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In calculating fees on the basis of a percentage of construction cost, should the construction cost include or exclude value added taxes (VAT) such as the harmonized sales tax (HST)?
Prior to the introduction of VATs in Canada, taxes were buried in the cost of the product (e.g. manufacturers’ sales tax) and weren’t identifiable as a separate amount. Part of the promise of the switch to VATs was increased transparency. All taxes would be shown separately on any invoice.
What became the RAIC fee guide was developed prior to the introduction of VATs in Canada. The various percentage rates in the fee guide were based on the total cost of construction including the various hidden taxes.
With the abolition of the hidden manufacturers’ sales tax and the introduction of the goods and services tax (GST), the amount of the tax became visible. To have excluded the GST from the fee calculations at that point in time would have lowered fees overnight with no change in the amount of work to be done. Rather than recalculate the entire fee guide at that time, it was decided to include the GST in the construction cost for the purposes of calculating fees. The result was that even though the tax regime changed, architects’ fees did not.
Some authorities (without knowing the history) don’t think architects should get paid based on the taxes being included in the construction cost. They view taxes paid to the government as separate from and above the cost of construction.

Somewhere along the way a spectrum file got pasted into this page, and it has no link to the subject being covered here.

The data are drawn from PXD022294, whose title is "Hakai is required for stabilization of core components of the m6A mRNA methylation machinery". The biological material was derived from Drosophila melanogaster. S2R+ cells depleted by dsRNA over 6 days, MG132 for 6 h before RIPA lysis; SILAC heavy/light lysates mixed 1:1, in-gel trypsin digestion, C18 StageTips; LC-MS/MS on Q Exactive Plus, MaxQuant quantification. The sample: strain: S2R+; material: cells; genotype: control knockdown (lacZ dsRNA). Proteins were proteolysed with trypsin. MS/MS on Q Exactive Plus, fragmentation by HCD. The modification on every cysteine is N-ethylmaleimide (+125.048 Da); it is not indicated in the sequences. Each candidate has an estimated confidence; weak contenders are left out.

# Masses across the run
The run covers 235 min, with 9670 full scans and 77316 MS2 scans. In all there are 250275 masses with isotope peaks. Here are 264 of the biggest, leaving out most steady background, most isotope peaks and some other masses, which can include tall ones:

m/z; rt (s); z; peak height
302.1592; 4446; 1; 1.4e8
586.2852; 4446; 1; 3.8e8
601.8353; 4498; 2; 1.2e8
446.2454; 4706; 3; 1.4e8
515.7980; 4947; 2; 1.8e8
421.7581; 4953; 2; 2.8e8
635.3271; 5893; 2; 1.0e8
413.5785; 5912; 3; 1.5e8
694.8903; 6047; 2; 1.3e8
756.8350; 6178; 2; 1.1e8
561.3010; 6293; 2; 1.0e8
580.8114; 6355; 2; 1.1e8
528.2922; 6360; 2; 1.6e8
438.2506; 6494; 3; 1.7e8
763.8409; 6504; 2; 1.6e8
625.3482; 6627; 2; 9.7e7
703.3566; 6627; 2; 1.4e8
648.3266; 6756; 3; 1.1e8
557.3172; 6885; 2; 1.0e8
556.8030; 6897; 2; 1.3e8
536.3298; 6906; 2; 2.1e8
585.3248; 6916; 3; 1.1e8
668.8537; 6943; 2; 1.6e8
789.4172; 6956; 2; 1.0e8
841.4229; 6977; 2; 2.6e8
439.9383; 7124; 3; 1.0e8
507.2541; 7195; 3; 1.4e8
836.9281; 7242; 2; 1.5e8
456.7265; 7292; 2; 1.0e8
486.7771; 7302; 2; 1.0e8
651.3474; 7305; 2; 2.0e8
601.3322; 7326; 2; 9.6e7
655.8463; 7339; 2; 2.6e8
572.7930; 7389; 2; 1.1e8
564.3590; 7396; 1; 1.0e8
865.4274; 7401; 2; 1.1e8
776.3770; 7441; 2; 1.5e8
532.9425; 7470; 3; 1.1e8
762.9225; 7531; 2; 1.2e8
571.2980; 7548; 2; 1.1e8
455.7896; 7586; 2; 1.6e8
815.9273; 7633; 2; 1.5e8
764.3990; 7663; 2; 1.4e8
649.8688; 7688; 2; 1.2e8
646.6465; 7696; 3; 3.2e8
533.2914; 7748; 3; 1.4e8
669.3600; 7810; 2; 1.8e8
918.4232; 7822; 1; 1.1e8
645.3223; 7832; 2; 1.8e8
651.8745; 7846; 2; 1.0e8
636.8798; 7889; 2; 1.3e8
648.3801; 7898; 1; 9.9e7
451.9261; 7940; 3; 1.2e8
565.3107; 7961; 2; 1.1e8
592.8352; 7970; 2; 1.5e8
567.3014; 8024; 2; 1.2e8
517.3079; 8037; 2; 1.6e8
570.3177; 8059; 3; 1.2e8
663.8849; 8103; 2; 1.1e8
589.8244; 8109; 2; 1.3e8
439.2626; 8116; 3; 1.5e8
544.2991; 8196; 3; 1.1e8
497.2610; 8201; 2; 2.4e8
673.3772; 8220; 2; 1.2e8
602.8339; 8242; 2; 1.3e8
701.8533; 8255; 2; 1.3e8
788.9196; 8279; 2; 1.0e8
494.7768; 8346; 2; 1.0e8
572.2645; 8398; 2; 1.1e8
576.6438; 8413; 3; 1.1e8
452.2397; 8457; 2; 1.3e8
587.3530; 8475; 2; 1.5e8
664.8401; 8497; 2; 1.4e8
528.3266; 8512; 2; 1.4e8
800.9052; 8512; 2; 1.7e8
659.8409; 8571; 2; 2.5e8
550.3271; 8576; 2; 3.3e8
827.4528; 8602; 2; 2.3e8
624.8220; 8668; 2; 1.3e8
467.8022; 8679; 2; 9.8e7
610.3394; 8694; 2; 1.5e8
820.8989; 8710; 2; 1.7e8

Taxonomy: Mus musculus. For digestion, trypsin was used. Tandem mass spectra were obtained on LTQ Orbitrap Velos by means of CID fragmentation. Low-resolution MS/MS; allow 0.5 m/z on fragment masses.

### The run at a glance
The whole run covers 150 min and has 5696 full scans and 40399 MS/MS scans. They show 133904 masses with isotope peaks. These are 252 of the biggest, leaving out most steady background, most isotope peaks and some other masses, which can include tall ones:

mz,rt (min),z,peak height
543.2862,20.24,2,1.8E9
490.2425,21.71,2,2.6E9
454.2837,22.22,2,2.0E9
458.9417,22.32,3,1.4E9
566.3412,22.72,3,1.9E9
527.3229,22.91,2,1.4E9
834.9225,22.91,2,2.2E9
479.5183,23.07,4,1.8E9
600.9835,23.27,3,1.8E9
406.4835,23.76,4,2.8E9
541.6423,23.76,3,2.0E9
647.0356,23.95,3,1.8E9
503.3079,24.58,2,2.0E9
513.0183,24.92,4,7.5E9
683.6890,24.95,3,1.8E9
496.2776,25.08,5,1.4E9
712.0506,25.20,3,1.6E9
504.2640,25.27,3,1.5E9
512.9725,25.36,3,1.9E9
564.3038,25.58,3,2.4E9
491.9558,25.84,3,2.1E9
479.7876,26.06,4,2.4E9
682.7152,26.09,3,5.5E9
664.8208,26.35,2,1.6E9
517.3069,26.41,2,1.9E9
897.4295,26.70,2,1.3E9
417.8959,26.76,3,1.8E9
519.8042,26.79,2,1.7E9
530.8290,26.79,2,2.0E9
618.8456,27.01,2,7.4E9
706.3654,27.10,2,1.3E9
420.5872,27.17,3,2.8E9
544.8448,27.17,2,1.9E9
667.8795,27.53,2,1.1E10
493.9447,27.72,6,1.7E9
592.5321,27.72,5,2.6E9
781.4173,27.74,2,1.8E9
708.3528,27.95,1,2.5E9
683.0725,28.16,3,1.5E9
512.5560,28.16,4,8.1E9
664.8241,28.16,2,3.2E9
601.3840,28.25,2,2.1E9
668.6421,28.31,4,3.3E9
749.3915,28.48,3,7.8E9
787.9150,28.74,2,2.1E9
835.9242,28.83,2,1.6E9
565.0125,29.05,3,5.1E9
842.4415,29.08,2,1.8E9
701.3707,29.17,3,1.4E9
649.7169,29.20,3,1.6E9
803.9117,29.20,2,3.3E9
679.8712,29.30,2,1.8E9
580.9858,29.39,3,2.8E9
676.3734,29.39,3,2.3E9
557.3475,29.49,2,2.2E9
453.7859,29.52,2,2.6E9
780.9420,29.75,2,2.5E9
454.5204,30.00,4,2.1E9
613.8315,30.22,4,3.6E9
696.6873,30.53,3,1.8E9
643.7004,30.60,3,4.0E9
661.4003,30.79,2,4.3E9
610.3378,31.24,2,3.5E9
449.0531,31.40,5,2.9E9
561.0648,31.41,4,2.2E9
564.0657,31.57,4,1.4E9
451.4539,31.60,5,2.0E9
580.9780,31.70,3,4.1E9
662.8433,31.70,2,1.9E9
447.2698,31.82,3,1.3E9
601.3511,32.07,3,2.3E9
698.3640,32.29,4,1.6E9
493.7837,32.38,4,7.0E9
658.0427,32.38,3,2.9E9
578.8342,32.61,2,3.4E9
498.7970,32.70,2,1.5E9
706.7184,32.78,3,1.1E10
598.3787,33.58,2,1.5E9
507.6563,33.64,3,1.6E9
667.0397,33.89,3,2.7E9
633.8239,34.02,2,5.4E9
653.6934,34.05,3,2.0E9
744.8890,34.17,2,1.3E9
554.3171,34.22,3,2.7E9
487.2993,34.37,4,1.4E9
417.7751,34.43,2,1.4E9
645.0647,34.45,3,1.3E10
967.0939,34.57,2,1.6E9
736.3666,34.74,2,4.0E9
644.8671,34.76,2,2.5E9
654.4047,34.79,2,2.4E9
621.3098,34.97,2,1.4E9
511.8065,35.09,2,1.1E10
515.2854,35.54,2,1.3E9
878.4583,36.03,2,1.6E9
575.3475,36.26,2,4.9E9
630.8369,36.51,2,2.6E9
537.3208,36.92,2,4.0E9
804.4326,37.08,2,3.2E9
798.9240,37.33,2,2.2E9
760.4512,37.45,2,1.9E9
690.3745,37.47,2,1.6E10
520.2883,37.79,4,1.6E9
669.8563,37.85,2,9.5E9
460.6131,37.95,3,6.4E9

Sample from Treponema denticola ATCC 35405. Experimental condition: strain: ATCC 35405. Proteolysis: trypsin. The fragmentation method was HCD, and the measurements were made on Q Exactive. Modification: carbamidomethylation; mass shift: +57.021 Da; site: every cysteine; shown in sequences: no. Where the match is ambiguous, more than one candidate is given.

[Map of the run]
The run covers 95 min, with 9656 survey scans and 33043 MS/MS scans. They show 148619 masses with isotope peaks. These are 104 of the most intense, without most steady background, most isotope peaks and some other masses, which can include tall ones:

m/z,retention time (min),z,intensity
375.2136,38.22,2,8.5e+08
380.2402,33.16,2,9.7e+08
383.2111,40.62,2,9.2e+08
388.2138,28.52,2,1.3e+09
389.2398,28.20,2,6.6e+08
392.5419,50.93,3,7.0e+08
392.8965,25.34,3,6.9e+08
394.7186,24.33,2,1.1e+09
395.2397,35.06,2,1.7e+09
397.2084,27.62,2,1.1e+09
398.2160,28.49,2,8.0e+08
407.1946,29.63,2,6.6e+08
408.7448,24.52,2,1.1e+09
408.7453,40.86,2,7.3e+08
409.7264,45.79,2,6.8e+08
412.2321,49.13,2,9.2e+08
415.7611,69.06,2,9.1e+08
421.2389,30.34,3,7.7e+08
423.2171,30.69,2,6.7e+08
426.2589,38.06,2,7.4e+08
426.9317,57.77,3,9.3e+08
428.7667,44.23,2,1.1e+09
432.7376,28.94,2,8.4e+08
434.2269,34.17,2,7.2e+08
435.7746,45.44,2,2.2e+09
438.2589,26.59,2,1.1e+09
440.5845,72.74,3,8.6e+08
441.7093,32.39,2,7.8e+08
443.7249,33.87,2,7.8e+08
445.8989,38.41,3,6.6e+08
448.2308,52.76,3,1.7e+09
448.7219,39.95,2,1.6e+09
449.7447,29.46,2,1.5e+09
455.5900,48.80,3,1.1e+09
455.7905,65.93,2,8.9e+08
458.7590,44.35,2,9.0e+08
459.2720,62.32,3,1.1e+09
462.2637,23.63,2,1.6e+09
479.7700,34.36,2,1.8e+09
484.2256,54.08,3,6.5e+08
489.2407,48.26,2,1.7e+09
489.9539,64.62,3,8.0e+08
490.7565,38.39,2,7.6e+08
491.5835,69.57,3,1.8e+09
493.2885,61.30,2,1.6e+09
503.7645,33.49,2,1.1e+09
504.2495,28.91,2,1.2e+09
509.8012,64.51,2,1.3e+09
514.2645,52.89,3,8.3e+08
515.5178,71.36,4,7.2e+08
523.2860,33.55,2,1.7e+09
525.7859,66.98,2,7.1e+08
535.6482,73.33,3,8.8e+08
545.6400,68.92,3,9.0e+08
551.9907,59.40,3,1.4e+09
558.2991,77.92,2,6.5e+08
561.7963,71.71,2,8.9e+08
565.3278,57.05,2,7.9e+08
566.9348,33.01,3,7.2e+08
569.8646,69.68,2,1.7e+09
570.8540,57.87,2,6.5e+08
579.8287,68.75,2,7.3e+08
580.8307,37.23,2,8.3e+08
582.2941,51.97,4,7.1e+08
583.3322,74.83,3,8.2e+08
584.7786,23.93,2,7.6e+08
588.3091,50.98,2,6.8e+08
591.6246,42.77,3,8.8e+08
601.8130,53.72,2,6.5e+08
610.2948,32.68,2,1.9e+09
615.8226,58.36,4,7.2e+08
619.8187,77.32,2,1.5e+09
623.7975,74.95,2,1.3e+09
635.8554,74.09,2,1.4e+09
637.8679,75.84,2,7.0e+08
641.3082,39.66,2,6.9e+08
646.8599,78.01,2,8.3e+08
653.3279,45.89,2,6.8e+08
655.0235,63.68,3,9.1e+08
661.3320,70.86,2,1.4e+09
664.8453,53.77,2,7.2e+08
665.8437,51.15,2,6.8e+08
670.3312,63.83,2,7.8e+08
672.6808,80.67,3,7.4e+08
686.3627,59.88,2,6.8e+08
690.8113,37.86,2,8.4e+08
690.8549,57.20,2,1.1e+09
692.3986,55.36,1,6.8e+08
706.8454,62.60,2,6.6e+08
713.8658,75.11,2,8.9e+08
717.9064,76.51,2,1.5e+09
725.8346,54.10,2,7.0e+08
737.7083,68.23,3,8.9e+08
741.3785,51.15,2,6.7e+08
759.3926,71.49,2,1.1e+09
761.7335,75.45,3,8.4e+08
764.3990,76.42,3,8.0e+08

If a client wants taxes excluded from the construction cost and an architect is using the 2009 version of the RAIC fee guide or other percentage calculation, one way to compensate is to increase the percentage fee being charged by an amount equivalent to the tax rate.
It is expected that the next version of the RAIC fee guide will exclude VAT from the fee calculations; with the percentages already adjusted to account for this change. When this happens, the definition of construction cost in OAA contracts will be revised to reflect this.
It really doesn’t matter whether construction cost is defined as including or excluding taxes, as long as it is explicitly stated, and consistently applied throughout the documents and processes. It would be advisable to check any standard contracts being used (OAA, RAIC, CCDC, etc.) to see how taxes are handled, and then be consistent with the standard contracts to avoid confusion, ambiguity, and having to write supplementary conditions.
Excluding taxes from the architects’ fee calculations should not be expected to save the client any money. The only real impact it may have is on the appearance of the reasonableness of the fee calculation in the perception of those who don’t know the history.